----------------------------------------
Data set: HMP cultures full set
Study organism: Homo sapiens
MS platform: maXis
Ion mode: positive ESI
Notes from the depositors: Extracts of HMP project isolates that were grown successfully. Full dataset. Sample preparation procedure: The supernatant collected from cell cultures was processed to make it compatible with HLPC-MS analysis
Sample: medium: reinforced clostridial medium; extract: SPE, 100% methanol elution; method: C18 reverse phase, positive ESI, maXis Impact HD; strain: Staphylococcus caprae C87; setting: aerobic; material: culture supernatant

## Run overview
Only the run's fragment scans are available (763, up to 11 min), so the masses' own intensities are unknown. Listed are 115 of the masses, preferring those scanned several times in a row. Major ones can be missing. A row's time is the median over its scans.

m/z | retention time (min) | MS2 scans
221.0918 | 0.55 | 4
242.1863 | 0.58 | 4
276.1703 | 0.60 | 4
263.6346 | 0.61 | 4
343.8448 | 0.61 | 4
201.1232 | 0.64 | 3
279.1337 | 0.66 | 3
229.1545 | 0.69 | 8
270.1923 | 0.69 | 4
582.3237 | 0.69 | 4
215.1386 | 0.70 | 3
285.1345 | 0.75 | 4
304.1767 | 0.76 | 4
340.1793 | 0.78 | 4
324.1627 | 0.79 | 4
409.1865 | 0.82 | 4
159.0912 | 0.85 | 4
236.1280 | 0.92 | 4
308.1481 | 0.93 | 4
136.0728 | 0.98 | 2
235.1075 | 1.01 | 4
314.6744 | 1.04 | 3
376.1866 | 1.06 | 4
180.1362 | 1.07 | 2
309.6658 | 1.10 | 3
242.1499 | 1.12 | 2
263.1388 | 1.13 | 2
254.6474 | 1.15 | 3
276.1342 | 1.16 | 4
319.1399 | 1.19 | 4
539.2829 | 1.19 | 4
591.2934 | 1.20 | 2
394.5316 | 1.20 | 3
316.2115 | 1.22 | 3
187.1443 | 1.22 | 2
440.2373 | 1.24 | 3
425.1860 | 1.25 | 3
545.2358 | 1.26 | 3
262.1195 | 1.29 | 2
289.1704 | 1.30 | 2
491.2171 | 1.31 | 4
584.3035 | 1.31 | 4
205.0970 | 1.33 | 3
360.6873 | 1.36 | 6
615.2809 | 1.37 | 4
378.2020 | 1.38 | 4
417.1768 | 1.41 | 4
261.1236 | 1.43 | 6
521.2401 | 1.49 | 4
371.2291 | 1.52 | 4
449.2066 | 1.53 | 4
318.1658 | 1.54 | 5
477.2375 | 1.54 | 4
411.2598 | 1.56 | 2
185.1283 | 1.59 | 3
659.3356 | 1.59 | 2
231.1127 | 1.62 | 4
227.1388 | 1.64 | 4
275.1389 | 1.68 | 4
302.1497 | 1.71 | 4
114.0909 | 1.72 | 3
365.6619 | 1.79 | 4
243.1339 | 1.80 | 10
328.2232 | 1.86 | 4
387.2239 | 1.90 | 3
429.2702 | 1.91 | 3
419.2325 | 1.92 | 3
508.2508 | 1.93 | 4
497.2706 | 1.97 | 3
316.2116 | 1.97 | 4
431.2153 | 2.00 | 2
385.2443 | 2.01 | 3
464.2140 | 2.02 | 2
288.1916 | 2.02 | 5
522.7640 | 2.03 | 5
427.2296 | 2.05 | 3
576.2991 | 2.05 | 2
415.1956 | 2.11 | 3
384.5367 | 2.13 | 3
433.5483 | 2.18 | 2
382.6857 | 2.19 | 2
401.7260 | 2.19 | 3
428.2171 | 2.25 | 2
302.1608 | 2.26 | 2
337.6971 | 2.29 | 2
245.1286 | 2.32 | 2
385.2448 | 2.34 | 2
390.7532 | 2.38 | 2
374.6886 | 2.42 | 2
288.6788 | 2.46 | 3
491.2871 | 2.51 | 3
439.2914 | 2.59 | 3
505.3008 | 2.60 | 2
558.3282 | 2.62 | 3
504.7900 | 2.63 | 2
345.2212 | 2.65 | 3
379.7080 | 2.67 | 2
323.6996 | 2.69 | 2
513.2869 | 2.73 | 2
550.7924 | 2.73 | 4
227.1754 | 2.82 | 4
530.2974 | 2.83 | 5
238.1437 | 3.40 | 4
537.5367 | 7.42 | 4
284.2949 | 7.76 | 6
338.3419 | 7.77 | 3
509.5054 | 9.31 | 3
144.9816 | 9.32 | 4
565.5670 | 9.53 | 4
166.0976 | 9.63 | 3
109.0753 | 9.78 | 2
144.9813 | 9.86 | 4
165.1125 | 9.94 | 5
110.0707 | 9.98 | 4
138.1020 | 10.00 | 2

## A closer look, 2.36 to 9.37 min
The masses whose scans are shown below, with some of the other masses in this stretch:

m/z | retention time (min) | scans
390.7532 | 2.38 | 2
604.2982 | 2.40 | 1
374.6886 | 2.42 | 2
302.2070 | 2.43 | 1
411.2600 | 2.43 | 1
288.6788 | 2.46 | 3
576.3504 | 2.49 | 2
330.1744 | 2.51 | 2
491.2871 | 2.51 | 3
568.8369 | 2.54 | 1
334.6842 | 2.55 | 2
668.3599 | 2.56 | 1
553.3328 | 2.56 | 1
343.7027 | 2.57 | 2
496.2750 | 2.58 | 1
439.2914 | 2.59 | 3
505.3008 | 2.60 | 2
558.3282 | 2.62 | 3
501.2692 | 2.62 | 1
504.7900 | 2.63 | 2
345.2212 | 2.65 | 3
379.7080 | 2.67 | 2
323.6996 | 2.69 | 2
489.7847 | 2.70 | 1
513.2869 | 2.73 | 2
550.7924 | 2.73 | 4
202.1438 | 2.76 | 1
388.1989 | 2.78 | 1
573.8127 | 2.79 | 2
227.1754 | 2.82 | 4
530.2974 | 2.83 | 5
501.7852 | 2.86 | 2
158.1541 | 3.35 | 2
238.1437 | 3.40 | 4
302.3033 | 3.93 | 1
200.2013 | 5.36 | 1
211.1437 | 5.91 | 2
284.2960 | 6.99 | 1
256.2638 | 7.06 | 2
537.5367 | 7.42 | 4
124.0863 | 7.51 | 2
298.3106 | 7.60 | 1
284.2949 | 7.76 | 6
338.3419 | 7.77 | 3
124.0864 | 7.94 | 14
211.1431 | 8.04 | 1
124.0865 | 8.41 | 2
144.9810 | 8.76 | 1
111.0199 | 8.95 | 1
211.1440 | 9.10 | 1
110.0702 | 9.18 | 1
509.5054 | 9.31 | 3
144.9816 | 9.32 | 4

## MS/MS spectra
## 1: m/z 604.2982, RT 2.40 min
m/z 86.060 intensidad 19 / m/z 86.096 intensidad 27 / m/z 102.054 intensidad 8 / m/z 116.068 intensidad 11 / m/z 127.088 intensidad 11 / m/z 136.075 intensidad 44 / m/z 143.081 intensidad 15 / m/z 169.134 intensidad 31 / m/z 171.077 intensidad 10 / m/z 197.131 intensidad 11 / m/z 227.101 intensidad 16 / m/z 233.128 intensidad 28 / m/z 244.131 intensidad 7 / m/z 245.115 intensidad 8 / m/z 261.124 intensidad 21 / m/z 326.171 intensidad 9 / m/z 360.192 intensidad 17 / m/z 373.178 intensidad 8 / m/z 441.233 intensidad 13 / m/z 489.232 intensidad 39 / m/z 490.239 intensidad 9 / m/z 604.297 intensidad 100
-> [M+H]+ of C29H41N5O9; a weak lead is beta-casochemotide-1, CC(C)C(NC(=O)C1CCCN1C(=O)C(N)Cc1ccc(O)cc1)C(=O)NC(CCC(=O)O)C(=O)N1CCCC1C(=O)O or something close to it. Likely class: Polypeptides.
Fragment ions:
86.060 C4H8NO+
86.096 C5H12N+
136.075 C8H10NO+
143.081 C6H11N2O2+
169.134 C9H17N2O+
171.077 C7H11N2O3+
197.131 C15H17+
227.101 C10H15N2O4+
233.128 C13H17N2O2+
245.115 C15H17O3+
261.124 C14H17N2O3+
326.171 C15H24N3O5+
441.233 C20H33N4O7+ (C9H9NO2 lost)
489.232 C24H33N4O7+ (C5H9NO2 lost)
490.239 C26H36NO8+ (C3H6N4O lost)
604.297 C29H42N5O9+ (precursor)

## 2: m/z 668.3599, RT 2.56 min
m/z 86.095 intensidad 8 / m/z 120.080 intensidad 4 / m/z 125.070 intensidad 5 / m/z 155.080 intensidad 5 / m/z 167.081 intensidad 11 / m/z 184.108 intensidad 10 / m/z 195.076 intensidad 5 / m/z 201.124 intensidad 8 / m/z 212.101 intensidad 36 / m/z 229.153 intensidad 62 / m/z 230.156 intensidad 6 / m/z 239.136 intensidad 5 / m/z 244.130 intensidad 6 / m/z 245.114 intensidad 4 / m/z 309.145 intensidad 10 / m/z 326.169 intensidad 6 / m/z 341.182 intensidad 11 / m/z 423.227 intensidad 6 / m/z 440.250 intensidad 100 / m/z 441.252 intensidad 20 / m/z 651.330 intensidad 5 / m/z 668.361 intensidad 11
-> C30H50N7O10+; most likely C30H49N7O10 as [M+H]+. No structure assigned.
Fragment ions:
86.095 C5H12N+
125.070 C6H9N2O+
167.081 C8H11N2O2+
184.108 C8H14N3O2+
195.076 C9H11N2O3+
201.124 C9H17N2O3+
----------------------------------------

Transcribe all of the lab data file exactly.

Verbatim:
Data set: HMP cultures full set
Study organism: Homo sapiens
MS platform: maXis
Ion mode: positive ESI
Notes from the depositors: Extracts of HMP project isolates that were grown successfully. Full dataset. Sample preparation procedure: The supernatant collected from cell cultures was processed to make it compatible with HLPC-MS analysis
Sample: medium: reinforced clostridial medium; extract: SPE, 100% methanol elution; method: C18 reverse phase, positive ESI, maXis Impact HD; strain: Staphylococcus caprae C87; setting: aerobic; material: culture supernatant

## Run overview
Only the run's fragment scans are available (763, up to 11 min), so the masses' own intensities are unknown. Listed are 115 of the masses, preferring those scanned several times in a row. Major ones can be missing. A row's time is the median over its scans.

m/z | retention time (min) | MS2 scans
221.0918 | 0.55 | 4
242.1863 | 0.58 | 4
276.1703 | 0.60 | 4
263.6346 | 0.61 | 4
343.8448 | 0.61 | 4
201.1232 | 0.64 | 3
279.1337 | 0.66 | 3
229.1545 | 0.69 | 8
270.1923 | 0.69 | 4
582.3237 | 0.69 | 4
215.1386 | 0.70 | 3
285.1345 | 0.75 | 4
304.1767 | 0.76 | 4
340.1793 | 0.78 | 4
324.1627 | 0.79 | 4
409.1865 | 0.82 | 4
159.0912 | 0.85 | 4
236.1280 | 0.92 | 4
308.1481 | 0.93 | 4
136.0728 | 0.98 | 2
235.1075 | 1.01 | 4
314.6744 | 1.04 | 3
376.1866 | 1.06 | 4
180.1362 | 1.07 | 2
309.6658 | 1.10 | 3
242.1499 | 1.12 | 2
263.1388 | 1.13 | 2
254.6474 | 1.15 | 3
276.1342 | 1.16 | 4
319.1399 | 1.19 | 4
539.2829 | 1.19 | 4
591.2934 | 1.20 | 2
394.5316 | 1.20 | 3
316.2115 | 1.22 | 3
187.1443 | 1.22 | 2
440.2373 | 1.24 | 3
425.1860 | 1.25 | 3
545.2358 | 1.26 | 3
262.1195 | 1.29 | 2
289.1704 | 1.30 | 2
491.2171 | 1.31 | 4
584.3035 | 1.31 | 4
205.0970 | 1.33 | 3
360.6873 | 1.36 | 6
615.2809 | 1.37 | 4
378.2020 | 1.38 | 4
417.1768 | 1.41 | 4
261.1236 | 1.43 | 6
521.2401 | 1.49 | 4
371.2291 | 1.52 | 4
449.2066 | 1.53 | 4
318.1658 | 1.54 | 5
477.2375 | 1.54 | 4
411.2598 | 1.56 | 2
185.1283 | 1.59 | 3
659.3356 | 1.59 | 2
231.1127 | 1.62 | 4
227.1388 | 1.64 | 4
275.1389 | 1.68 | 4
302.1497 | 1.71 | 4
114.0909 | 1.72 | 3
365.6619 | 1.79 | 4
243.1339 | 1.80 | 10
328.2232 | 1.86 | 4
387.2239 | 1.90 | 3
429.2702 | 1.91 | 3
419.2325 | 1.92 | 3
508.2508 | 1.93 | 4
497.2706 | 1.97 | 3
316.2116 | 1.97 | 4
431.2153 | 2.00 | 2
385.2443 | 2.01 | 3
464.2140 | 2.02 | 2
288.1916 | 2.02 | 5
522.7640 | 2.03 | 5
427.2296 | 2.05 | 3
576.2991 | 2.05 | 2
415.1956 | 2.11 | 3
384.5367 | 2.13 | 3
433.5483 | 2.18 | 2
382.6857 | 2.19 | 2
401.7260 | 2.19 | 3
428.2171 | 2.25 | 2
302.1608 | 2.26 | 2
337.6971 | 2.29 | 2
245.1286 | 2.32 | 2
385.2448 | 2.34 | 2
390.7532 | 2.38 | 2
374.6886 | 2.42 | 2
288.6788 | 2.46 | 3
491.2871 | 2.51 | 3
439.2914 | 2.59 | 3
505.3008 | 2.60 | 2
558.3282 | 2.62 | 3
504.7900 | 2.63 | 2
345.2212 | 2.65 | 3
379.7080 | 2.67 | 2
323.6996 | 2.69 | 2
513.2869 | 2.73 | 2
550.7924 | 2.73 | 4
227.1754 | 2.82 | 4
530.2974 | 2.83 | 5
238.1437 | 3.40 | 4
537.5367 | 7.42 | 4
284.2949 | 7.76 | 6
338.3419 | 7.77 | 3
509.5054 | 9.31 | 3
144.9816 | 9.32 | 4
565.5670 | 9.53 | 4
166.0976 | 9.63 | 3
109.0753 | 9.78 | 2
144.9813 | 9.86 | 4
165.1125 | 9.94 | 5
110.0707 | 9.98 | 4
138.1020 | 10.00 | 2

## A closer look, 2.36 to 9.37 min
The masses whose scans are shown below, with some of the other masses in this stretch:

m/z | retention time (min) | scans
390.7532 | 2.38 | 2
604.2982 | 2.40 | 1
374.6886 | 2.42 | 2
302.2070 | 2.43 | 1
411.2600 | 2.43 | 1
288.6788 | 2.46 | 3
576.3504 | 2.49 | 2
330.1744 | 2.51 | 2
491.2871 | 2.51 | 3
568.8369 | 2.54 | 1
334.6842 | 2.55 | 2
668.3599 | 2.56 | 1
553.3328 | 2.56 | 1
343.7027 | 2.57 | 2
496.2750 | 2.58 | 1
439.2914 | 2.59 | 3
505.3008 | 2.60 | 2
558.3282 | 2.62 | 3
501.2692 | 2.62 | 1
504.7900 | 2.63 | 2
345.2212 | 2.65 | 3
379.7080 | 2.67 | 2
323.6996 | 2.69 | 2
489.7847 | 2.70 | 1
513.2869 | 2.73 | 2
550.7924 | 2.73 | 4
202.1438 | 2.76 | 1
388.1989 | 2.78 | 1
573.8127 | 2.79 | 2
227.1754 | 2.82 | 4
530.2974 | 2.83 | 5
501.7852 | 2.86 | 2
158.1541 | 3.35 | 2
238.1437 | 3.40 | 4
302.3033 | 3.93 | 1
200.2013 | 5.36 | 1
211.1437 | 5.91 | 2
284.2960 | 6.99 | 1
256.2638 | 7.06 | 2
537.5367 | 7.42 | 4
124.0863 | 7.51 | 2
298.3106 | 7.60 | 1
284.2949 | 7.76 | 6
338.3419 | 7.77 | 3
124.0864 | 7.94 | 14
211.1431 | 8.04 | 1
124.0865 | 8.41 | 2
144.9810 | 8.76 | 1
111.0199 | 8.95 | 1
211.1440 | 9.10 | 1
110.0702 | 9.18 | 1
509.5054 | 9.31 | 3
144.9816 | 9.32 | 4

## MS/MS spectra
## 1: m/z 604.2982, RT 2.40 min
m/z 86.060 intensidad 19 / m/z 86.096 intensidad 27 / m/z 102.054 intensidad 8 / m/z 116.068 intensidad 11 / m/z 127.088 intensidad 11 / m/z 136.075 intensidad 44 / m/z 143.081 intensidad 15 / m/z 169.134 intensidad 31 / m/z 171.077 intensidad 10 / m/z 197.131 intensidad 11 / m/z 227.101 intensidad 16 / m/z 233.128 intensidad 28 / m/z 244.131 intensidad 7 / m/z 245.115 intensidad 8 / m/z 261.124 intensidad 21 / m/z 326.171 intensidad 9 / m/z 360.192 intensidad 17 / m/z 373.178 intensidad 8 / m/z 441.233 intensidad 13 / m/z 489.232 intensidad 39 / m/z 490.239 intensidad 9 / m/z 604.297 intensidad 100
-> [M+H]+ of C29H41N5O9; a weak lead is beta-casochemotide-1, CC(C)C(NC(=O)C1CCCN1C(=O)C(N)Cc1ccc(O)cc1)C(=O)NC(CCC(=O)O)C(=O)N1CCCC1C(=O)O or something close to it. Likely class: Polypeptides.
Fragment ions:
86.060 C4H8NO+
86.096 C5H12N+
136.075 C8H10NO+
143.081 C6H11N2O2+
169.134 C9H17N2O+
171.077 C7H11N2O3+
197.131 C15H17+
227.101 C10H15N2O4+
233.128 C13H17N2O2+
245.115 C15H17O3+
261.124 C14H17N2O3+
326.171 C15H24N3O5+
441.233 C20H33N4O7+ (C9H9NO2 lost)
489.232 C24H33N4O7+ (C5H9NO2 lost)
490.239 C26H36NO8+ (C3H6N4O lost)
604.297 C29H42N5O9+ (precursor)

## 2: m/z 668.3599, RT 2.56 min
m/z 86.095 intensidad 8 / m/z 120.080 intensidad 4 / m/z 125.070 intensidad 5 / m/z 155.080 intensidad 5 / m/z 167.081 intensidad 11 / m/z 184.108 intensidad 10 / m/z 195.076 intensidad 5 / m/z 201.124 intensidad 8 / m/z 212.101 intensidad 36 / m/z 229.153 intensidad 62 / m/z 230.156 intensidad 6 / m/z 239.136 intensidad 5 / m/z 244.130 intensidad 6 / m/z 245.114 intensidad 4 / m/z 309.145 intensidad 10 / m/z 326.169 intensidad 6 / m/z 341.182 intensidad 11 / m/z 423.227 intensidad 6 / m/z 440.250 intensidad 100 / m/z 441.252 intensidad 20 / m/z 651.330 intensidad 5 / m/z 668.361 intensidad 11
-> C30H50N7O10+; most likely C30H49N7O10 as [M+H]+. No structure assigned.
Fragment ions:
86.095 C5H12N+
125.070 C6H9N2O+
167.081 C8H11N2O2+
184.108 C8H14N3O2+
195.076 C9H11N2O3+
201.124 C9H17N2O3+